one simple button input

    Mar 04 2006 | 7:16 pm
    I am working on a patch that needs one simple button in the physical world to put a bang into max/msp. I can do this through the miditron, but there has to be a simpler way to just connect one button. I fear that this is so simple that it is either just "known" or has already been addressed in this forum (although i did search for it and did not find it, perhaps i an not using the right search criteria)
    of course since i am asking such a simple question please understand that i have no experience with physical computing and need clear step by step instructions for those sorts of things.
    thank you for your help

    • Mar 04 2006 | 7:30 pm
      On 4 Mar 2006, at 19:16, Chris Kaczmarek wrote:
      > I am working on a patch that needs one simple button in the > physical world to put a bang into max/msp.
      USB game controller.
      In pieces.
      nick rothwell -- composition, systems, performance -- http://
    • Mar 04 2006 | 7:47 pm
    • Mar 04 2006 | 10:08 pm
      these are both good options, I guess i need to clarify more, I am working on an art project and would love to get this to give the bang into max
      since it is art how it looks is important to me
      maybe able to wire a mouse or usb controller to this?
      i don't know these things
    • Mar 04 2006 | 10:53 pm
      If you only need 40 feet or so, just use a mouse with USB extension cables, and mechanically activate the mouse button.
      And yes, this lovely industrial pushbutton can be wired into a keyboard, mouse, or game controller. I recommend using shielded 2-conductor cable. (In a pinch, don't be afraid to try cheap 100 foot length of CAT-5 Ethernet network cable. Use one twisted pair for signal, and connect the other 6 together to form a "shield" wire.)
      At the computer end, strip back a few inches of insulation (being careful not to nick the shield wires). Separate the signal wires from the shield, and twist the shield strands together for neatness and strength. Use the extra insulation to cover the shield wire, so that a small amount of shield is exposed.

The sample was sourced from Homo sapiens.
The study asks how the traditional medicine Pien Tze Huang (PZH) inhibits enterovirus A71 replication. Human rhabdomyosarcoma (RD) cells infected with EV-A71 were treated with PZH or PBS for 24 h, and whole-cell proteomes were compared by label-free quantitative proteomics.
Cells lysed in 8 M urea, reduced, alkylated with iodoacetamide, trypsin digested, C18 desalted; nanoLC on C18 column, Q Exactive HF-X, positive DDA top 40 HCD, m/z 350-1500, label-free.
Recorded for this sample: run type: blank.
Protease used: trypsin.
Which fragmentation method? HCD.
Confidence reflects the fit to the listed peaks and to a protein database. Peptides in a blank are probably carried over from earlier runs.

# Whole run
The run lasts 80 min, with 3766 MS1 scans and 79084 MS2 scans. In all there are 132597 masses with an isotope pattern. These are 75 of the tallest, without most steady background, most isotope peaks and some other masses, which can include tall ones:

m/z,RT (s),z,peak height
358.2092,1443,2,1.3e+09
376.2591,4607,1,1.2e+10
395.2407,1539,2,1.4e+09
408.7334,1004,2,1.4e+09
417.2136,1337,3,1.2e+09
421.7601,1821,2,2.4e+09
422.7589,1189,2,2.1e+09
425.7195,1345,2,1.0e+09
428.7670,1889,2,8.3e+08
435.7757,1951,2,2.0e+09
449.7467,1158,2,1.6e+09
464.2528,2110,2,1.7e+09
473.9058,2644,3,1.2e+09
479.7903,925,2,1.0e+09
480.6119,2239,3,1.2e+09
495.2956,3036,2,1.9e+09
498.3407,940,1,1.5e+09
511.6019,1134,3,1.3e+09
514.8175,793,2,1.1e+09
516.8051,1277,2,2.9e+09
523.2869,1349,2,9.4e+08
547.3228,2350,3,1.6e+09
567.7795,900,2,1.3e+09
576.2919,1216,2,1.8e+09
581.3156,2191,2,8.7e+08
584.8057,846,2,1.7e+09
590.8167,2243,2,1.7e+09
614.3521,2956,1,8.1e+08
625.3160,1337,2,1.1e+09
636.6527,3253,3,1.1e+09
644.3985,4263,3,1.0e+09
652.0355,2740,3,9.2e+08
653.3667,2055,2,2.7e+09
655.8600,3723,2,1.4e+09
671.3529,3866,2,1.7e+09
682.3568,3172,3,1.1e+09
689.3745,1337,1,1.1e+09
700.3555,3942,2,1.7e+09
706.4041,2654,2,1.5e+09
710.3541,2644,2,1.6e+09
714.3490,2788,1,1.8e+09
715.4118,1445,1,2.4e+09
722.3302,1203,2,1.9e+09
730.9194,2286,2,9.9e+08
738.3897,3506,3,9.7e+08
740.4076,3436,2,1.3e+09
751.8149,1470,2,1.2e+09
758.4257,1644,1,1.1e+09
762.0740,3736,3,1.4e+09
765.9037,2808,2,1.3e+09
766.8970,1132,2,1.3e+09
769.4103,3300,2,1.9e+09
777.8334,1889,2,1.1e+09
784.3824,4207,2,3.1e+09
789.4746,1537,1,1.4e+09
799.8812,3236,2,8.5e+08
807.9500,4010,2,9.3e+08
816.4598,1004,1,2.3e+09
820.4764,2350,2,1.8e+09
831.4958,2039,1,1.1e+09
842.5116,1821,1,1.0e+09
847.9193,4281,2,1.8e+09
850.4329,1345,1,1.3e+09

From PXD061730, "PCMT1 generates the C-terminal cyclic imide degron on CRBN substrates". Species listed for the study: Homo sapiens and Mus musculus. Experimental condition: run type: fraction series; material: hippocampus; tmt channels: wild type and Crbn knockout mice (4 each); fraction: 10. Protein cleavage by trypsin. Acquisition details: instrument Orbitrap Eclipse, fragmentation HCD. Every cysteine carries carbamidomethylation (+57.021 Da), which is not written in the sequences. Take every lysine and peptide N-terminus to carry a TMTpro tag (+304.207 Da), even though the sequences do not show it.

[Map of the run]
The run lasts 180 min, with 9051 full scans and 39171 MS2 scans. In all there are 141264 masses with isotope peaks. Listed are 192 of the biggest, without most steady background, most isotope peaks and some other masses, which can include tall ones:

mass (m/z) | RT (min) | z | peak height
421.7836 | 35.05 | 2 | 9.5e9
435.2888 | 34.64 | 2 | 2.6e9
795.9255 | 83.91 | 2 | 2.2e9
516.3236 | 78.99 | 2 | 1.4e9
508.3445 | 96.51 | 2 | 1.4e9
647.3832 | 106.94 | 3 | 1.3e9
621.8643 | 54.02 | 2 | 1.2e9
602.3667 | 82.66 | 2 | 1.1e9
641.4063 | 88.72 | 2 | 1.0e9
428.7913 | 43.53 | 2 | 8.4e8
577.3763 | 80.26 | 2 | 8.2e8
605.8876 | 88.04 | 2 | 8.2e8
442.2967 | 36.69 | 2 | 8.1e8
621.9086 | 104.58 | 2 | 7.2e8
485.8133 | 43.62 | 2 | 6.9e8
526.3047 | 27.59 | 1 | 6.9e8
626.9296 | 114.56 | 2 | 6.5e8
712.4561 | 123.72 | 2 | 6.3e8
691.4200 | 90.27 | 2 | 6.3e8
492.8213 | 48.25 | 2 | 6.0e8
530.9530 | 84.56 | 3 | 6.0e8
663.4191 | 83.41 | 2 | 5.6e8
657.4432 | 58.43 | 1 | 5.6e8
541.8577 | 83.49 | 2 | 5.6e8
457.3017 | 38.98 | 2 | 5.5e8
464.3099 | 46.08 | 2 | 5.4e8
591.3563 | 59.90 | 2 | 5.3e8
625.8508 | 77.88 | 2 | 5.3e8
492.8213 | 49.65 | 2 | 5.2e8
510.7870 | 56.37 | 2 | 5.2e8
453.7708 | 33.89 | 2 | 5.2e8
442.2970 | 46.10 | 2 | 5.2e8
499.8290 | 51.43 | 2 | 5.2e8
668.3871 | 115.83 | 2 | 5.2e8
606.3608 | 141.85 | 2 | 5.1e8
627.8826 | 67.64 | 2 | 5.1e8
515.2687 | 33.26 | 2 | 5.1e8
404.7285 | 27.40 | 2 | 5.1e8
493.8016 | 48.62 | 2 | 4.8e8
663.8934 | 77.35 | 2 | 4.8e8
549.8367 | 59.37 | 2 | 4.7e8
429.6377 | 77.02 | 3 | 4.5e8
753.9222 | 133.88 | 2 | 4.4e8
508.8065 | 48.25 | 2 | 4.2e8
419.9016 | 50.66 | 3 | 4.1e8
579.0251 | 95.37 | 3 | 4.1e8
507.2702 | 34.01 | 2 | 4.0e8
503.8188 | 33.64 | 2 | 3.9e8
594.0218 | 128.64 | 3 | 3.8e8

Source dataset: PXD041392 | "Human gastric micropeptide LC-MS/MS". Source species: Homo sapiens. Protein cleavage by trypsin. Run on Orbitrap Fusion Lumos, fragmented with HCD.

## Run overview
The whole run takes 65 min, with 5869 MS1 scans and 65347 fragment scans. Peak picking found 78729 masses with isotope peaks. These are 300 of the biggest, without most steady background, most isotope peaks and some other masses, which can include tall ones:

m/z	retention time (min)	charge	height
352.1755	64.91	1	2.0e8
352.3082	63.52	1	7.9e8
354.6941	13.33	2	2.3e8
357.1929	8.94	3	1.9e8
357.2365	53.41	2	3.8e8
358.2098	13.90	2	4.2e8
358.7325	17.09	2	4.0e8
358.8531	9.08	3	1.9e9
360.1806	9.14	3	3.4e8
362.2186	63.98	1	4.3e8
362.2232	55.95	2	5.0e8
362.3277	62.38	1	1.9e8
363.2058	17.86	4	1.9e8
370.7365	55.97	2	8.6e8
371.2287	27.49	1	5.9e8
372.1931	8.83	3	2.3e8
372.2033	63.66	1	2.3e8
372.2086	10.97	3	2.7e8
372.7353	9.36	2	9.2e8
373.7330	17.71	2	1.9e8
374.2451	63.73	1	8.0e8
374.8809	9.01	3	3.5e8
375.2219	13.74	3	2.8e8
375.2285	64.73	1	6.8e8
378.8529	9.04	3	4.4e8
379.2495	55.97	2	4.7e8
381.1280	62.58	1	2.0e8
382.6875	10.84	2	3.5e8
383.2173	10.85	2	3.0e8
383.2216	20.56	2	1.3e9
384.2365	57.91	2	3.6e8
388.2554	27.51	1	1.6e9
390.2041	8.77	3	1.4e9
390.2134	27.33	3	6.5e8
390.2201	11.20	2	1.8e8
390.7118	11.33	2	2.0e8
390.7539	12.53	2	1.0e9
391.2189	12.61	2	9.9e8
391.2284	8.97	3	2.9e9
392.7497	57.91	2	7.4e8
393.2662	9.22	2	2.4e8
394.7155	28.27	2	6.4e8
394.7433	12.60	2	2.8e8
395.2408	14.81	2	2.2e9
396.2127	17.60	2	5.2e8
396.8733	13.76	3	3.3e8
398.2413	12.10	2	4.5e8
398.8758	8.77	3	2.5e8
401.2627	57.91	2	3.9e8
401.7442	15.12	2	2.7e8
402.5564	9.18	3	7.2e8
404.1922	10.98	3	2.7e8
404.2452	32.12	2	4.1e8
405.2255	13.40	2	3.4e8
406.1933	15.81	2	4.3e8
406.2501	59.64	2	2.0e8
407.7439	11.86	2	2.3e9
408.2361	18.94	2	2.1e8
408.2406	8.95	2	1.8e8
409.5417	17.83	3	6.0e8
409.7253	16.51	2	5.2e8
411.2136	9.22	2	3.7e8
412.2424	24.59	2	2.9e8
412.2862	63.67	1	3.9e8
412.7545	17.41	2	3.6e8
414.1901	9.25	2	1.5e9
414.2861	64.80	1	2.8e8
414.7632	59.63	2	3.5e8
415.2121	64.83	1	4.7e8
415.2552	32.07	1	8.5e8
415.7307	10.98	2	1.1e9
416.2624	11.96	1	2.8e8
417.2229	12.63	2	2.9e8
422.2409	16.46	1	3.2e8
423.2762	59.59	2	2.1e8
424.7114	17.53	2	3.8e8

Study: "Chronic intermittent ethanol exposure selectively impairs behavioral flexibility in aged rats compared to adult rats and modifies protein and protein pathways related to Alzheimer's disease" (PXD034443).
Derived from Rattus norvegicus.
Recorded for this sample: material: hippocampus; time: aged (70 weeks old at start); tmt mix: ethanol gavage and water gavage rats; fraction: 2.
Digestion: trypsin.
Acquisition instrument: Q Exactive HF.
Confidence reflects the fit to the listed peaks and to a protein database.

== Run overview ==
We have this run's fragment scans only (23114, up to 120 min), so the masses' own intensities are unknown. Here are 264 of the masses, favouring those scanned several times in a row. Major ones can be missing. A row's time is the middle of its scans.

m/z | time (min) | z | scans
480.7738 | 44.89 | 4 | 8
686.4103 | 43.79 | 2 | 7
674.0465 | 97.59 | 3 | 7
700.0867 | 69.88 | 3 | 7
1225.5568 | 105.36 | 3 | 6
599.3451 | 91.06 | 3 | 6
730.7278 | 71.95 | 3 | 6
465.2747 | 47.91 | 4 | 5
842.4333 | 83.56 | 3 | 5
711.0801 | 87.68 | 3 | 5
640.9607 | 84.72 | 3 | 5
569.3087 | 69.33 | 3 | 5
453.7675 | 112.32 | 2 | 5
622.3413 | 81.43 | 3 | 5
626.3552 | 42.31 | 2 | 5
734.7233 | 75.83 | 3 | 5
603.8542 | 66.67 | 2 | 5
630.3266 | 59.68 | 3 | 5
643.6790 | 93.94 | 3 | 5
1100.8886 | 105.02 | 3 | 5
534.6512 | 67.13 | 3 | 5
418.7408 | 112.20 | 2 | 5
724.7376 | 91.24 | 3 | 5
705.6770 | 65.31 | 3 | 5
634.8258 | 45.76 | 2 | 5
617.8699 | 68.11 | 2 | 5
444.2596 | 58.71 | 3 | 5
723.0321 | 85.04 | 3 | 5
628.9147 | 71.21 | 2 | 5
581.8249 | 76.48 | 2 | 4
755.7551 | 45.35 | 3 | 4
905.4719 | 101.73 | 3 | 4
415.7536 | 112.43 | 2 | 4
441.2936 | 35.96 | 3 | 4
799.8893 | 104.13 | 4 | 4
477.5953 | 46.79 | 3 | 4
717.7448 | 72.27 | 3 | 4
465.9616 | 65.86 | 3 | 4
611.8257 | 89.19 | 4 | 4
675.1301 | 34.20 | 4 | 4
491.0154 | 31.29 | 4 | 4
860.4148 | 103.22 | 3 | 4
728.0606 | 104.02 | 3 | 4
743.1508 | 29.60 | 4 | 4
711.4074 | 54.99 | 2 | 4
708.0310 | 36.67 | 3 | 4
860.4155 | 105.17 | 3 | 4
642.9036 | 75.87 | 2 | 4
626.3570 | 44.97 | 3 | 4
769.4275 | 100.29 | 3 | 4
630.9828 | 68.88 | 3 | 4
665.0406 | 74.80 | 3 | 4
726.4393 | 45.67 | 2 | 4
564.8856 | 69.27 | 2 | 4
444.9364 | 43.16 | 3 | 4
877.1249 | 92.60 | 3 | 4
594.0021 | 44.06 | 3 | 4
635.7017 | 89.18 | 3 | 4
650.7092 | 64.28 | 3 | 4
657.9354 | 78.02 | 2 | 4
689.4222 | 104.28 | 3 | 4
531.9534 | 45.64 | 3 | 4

Connect the shield to earth ground, such as the metal chassis of the computer, or the ground lead of an AC line cord, or just the front panel screw of an AC outlet that the computer is plugged into(this reduces spurious signals into the computer, and provides a low impedance path to ground for any discharged static electricity, protecting the computer). Connect the 2 signal wires to your big switch contacts. Connect the other end to the keyboard/mouse/controller switch that you want to bridge. This might be easiest on a USB mouse, since they use sturdy little through-hole-mounted switches, and are cheapest to replace if destroyed. See and other sources of very cheap mice. Note that very long wire lengths (75 to 100 feet) may produce spurious inputs due to their capacitance, depending upon the internal circuit design of the kb/mouse/contr.
      Cheers, lex
    • Mar 04 2006 | 11:16 pm
      thanks lex, it does not need to go any real distance so no real impeadance problems
      i think that i will try your suggestion and attempt a wireing of my fancy industrial switch into a mouse!
    • Mar 05 2006 | 2:39 am
      Quote: nick rothwell / cassiel wrote on Sat, 04 March 2006 12:30 ---------------------------------------------------- > > On 4 Mar 2006, at 19:16, Chris Kaczmarek wrote: > > > I am working on a patch that needs one simple button in the > > physical world to put a bang into max/msp. > > USB game controller.
      computer keybyoard. mouse button.
    • Mar 05 2006 | 10:54 am
      >> USB game controller. > > > computer keybyoard. mouse button.
      The only problem with keyboard and mouse is that they mean something to the operating system, and so might affect the program's operation (like accidentally clicking a GUI object). A USB game controller is ignored by everything except the [hi] object.